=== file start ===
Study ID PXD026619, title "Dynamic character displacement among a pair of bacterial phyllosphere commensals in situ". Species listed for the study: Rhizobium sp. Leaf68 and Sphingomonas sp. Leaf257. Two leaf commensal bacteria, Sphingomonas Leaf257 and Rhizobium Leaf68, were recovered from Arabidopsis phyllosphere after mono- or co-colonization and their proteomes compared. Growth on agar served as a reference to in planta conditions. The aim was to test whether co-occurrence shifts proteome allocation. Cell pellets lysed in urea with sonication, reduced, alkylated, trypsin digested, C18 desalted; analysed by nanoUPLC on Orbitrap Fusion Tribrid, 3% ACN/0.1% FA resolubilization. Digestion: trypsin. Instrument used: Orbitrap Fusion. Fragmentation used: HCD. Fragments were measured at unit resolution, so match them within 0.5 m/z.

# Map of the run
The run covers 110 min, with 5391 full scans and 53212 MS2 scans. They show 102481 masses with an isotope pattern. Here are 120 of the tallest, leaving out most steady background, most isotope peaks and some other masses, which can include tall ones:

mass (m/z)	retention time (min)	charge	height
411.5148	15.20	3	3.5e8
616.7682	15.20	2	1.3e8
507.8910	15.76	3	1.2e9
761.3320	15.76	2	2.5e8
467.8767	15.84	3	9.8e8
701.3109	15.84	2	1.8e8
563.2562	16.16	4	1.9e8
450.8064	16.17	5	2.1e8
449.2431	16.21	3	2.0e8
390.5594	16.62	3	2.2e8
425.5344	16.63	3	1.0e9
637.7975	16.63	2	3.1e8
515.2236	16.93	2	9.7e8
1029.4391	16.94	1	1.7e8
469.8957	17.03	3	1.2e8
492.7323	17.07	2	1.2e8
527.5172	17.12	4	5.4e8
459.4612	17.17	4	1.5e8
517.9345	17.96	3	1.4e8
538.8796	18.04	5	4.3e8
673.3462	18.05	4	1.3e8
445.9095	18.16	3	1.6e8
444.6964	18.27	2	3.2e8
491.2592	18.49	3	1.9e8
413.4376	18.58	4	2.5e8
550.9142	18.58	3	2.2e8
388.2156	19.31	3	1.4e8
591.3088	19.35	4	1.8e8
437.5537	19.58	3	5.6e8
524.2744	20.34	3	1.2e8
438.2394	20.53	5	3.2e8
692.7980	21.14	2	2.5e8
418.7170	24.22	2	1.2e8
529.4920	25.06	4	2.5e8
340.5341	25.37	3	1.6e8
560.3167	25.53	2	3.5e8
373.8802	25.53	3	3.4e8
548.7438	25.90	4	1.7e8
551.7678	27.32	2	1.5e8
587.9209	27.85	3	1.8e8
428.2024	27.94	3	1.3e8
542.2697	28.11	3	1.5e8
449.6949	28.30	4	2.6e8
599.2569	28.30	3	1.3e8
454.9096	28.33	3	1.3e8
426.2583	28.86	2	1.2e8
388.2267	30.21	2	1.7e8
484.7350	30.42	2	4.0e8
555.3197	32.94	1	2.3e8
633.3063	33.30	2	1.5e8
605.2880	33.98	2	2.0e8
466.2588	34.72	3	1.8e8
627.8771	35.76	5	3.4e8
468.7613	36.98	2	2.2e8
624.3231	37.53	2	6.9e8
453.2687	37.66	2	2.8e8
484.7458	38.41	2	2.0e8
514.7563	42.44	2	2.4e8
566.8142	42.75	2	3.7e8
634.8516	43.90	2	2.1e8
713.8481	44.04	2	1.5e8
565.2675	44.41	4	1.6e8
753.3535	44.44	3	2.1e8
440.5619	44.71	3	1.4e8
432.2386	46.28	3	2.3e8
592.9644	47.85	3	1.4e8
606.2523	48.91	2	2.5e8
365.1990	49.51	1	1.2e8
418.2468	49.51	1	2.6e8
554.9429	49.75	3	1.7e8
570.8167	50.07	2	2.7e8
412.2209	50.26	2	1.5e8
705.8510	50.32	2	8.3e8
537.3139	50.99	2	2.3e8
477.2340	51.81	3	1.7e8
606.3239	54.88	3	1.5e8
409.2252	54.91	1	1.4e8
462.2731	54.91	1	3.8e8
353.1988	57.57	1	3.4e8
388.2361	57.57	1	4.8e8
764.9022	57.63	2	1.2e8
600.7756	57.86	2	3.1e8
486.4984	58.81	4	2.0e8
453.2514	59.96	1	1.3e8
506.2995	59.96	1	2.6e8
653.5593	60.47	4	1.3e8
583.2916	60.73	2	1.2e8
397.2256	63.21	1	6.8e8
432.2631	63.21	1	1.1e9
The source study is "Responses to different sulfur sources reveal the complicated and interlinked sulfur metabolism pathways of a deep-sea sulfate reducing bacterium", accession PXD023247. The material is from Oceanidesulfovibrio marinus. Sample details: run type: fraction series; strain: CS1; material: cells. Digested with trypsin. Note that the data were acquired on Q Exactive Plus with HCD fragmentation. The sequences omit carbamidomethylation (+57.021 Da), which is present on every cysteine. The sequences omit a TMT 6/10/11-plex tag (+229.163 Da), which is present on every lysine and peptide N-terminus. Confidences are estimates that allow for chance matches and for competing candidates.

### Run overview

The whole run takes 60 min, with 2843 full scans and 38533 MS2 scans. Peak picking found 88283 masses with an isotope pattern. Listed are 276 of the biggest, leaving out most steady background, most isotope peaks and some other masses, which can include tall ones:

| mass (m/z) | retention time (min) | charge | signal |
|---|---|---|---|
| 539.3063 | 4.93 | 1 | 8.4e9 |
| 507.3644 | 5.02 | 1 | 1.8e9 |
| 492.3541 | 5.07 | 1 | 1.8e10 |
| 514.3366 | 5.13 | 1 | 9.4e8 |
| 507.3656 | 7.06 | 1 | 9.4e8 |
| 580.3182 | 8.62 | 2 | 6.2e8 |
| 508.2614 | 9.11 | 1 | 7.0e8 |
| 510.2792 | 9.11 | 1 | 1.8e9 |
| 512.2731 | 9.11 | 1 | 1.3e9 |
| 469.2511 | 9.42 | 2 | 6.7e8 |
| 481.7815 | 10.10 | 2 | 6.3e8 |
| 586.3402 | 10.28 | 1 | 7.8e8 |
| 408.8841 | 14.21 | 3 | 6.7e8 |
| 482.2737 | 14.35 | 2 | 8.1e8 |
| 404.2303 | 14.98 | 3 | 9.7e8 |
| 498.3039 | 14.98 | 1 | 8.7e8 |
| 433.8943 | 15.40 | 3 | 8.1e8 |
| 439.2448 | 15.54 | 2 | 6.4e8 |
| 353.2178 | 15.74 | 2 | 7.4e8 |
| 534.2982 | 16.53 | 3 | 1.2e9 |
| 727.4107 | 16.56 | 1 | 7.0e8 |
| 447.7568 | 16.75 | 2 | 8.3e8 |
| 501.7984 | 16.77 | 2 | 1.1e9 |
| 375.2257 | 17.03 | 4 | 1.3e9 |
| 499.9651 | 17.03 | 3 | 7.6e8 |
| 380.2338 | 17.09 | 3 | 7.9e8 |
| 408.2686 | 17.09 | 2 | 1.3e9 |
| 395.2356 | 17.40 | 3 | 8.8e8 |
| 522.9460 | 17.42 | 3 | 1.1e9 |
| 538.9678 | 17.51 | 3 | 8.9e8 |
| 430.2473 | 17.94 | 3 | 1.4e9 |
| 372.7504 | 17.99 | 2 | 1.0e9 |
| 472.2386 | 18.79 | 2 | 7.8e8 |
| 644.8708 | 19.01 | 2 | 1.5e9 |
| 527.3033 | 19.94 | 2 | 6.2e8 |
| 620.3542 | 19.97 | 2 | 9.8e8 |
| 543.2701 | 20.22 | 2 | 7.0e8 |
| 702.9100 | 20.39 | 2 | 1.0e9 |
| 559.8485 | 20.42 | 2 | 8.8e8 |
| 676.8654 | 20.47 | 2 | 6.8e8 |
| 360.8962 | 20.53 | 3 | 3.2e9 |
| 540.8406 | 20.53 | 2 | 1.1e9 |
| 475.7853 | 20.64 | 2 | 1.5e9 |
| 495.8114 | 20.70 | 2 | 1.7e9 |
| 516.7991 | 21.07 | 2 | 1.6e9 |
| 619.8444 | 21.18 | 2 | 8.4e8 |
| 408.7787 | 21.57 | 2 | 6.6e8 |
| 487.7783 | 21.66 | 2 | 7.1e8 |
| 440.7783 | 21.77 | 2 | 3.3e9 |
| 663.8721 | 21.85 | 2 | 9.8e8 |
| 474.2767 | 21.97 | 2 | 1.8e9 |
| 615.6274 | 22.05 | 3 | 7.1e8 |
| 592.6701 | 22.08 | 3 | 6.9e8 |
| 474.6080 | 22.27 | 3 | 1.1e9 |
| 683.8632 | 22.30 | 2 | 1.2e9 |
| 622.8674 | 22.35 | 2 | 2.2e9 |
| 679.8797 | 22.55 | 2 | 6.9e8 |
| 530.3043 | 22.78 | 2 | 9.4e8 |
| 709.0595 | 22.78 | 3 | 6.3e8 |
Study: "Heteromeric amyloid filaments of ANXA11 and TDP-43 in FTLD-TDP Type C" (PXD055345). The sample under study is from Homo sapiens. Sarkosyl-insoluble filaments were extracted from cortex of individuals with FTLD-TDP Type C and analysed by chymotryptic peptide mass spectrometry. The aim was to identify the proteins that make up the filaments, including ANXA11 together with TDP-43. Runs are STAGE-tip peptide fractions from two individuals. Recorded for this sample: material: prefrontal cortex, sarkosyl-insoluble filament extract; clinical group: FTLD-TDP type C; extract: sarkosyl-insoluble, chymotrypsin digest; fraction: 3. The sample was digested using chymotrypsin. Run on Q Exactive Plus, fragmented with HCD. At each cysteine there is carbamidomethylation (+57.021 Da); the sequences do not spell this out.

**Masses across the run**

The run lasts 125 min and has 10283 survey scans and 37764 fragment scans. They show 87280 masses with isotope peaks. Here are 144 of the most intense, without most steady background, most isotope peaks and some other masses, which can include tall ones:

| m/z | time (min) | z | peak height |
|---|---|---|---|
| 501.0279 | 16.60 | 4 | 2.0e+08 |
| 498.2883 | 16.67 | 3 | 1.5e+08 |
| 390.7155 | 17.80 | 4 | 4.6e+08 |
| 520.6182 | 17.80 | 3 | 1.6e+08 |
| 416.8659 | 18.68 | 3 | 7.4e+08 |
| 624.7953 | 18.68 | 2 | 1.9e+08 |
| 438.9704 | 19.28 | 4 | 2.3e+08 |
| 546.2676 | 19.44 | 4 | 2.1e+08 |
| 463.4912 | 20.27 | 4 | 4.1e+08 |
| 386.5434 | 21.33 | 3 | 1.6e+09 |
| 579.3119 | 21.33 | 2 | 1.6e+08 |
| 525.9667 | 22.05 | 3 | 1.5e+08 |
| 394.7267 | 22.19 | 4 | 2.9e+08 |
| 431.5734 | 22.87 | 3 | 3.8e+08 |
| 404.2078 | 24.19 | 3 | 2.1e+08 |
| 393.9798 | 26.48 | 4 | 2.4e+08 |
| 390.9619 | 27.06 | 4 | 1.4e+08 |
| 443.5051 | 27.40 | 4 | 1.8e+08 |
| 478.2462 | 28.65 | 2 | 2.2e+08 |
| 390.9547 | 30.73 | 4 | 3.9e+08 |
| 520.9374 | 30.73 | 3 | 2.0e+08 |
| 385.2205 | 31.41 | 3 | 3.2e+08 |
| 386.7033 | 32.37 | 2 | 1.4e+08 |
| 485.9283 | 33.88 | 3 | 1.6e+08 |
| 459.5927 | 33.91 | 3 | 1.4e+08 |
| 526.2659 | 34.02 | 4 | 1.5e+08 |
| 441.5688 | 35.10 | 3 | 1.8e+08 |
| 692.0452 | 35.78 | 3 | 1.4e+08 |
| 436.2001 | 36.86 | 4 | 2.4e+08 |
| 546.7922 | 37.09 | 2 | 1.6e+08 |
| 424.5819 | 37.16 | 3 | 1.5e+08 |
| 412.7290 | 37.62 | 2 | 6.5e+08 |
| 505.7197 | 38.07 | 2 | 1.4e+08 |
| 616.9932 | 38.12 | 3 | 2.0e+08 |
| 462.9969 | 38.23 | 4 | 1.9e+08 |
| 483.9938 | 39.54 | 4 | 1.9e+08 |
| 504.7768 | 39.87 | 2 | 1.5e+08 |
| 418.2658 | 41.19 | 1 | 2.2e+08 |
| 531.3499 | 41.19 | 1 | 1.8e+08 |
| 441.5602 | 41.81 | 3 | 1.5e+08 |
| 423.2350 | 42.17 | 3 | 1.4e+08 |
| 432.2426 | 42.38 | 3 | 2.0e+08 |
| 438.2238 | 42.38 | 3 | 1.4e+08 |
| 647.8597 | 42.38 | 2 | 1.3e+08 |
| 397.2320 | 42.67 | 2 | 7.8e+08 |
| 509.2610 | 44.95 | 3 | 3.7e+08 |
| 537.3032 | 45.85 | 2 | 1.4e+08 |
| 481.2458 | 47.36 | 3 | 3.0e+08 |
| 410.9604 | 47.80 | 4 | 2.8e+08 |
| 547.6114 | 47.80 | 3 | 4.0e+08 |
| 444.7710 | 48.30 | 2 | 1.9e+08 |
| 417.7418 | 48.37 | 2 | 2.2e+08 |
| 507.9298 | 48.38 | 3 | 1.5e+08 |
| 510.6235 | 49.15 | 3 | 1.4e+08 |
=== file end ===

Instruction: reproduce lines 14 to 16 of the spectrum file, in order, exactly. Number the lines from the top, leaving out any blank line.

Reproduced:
390.5594	16.62	3	2.2e8
425.5344	16.63	3	1.0e9
637.7975	16.63	2	3.1e8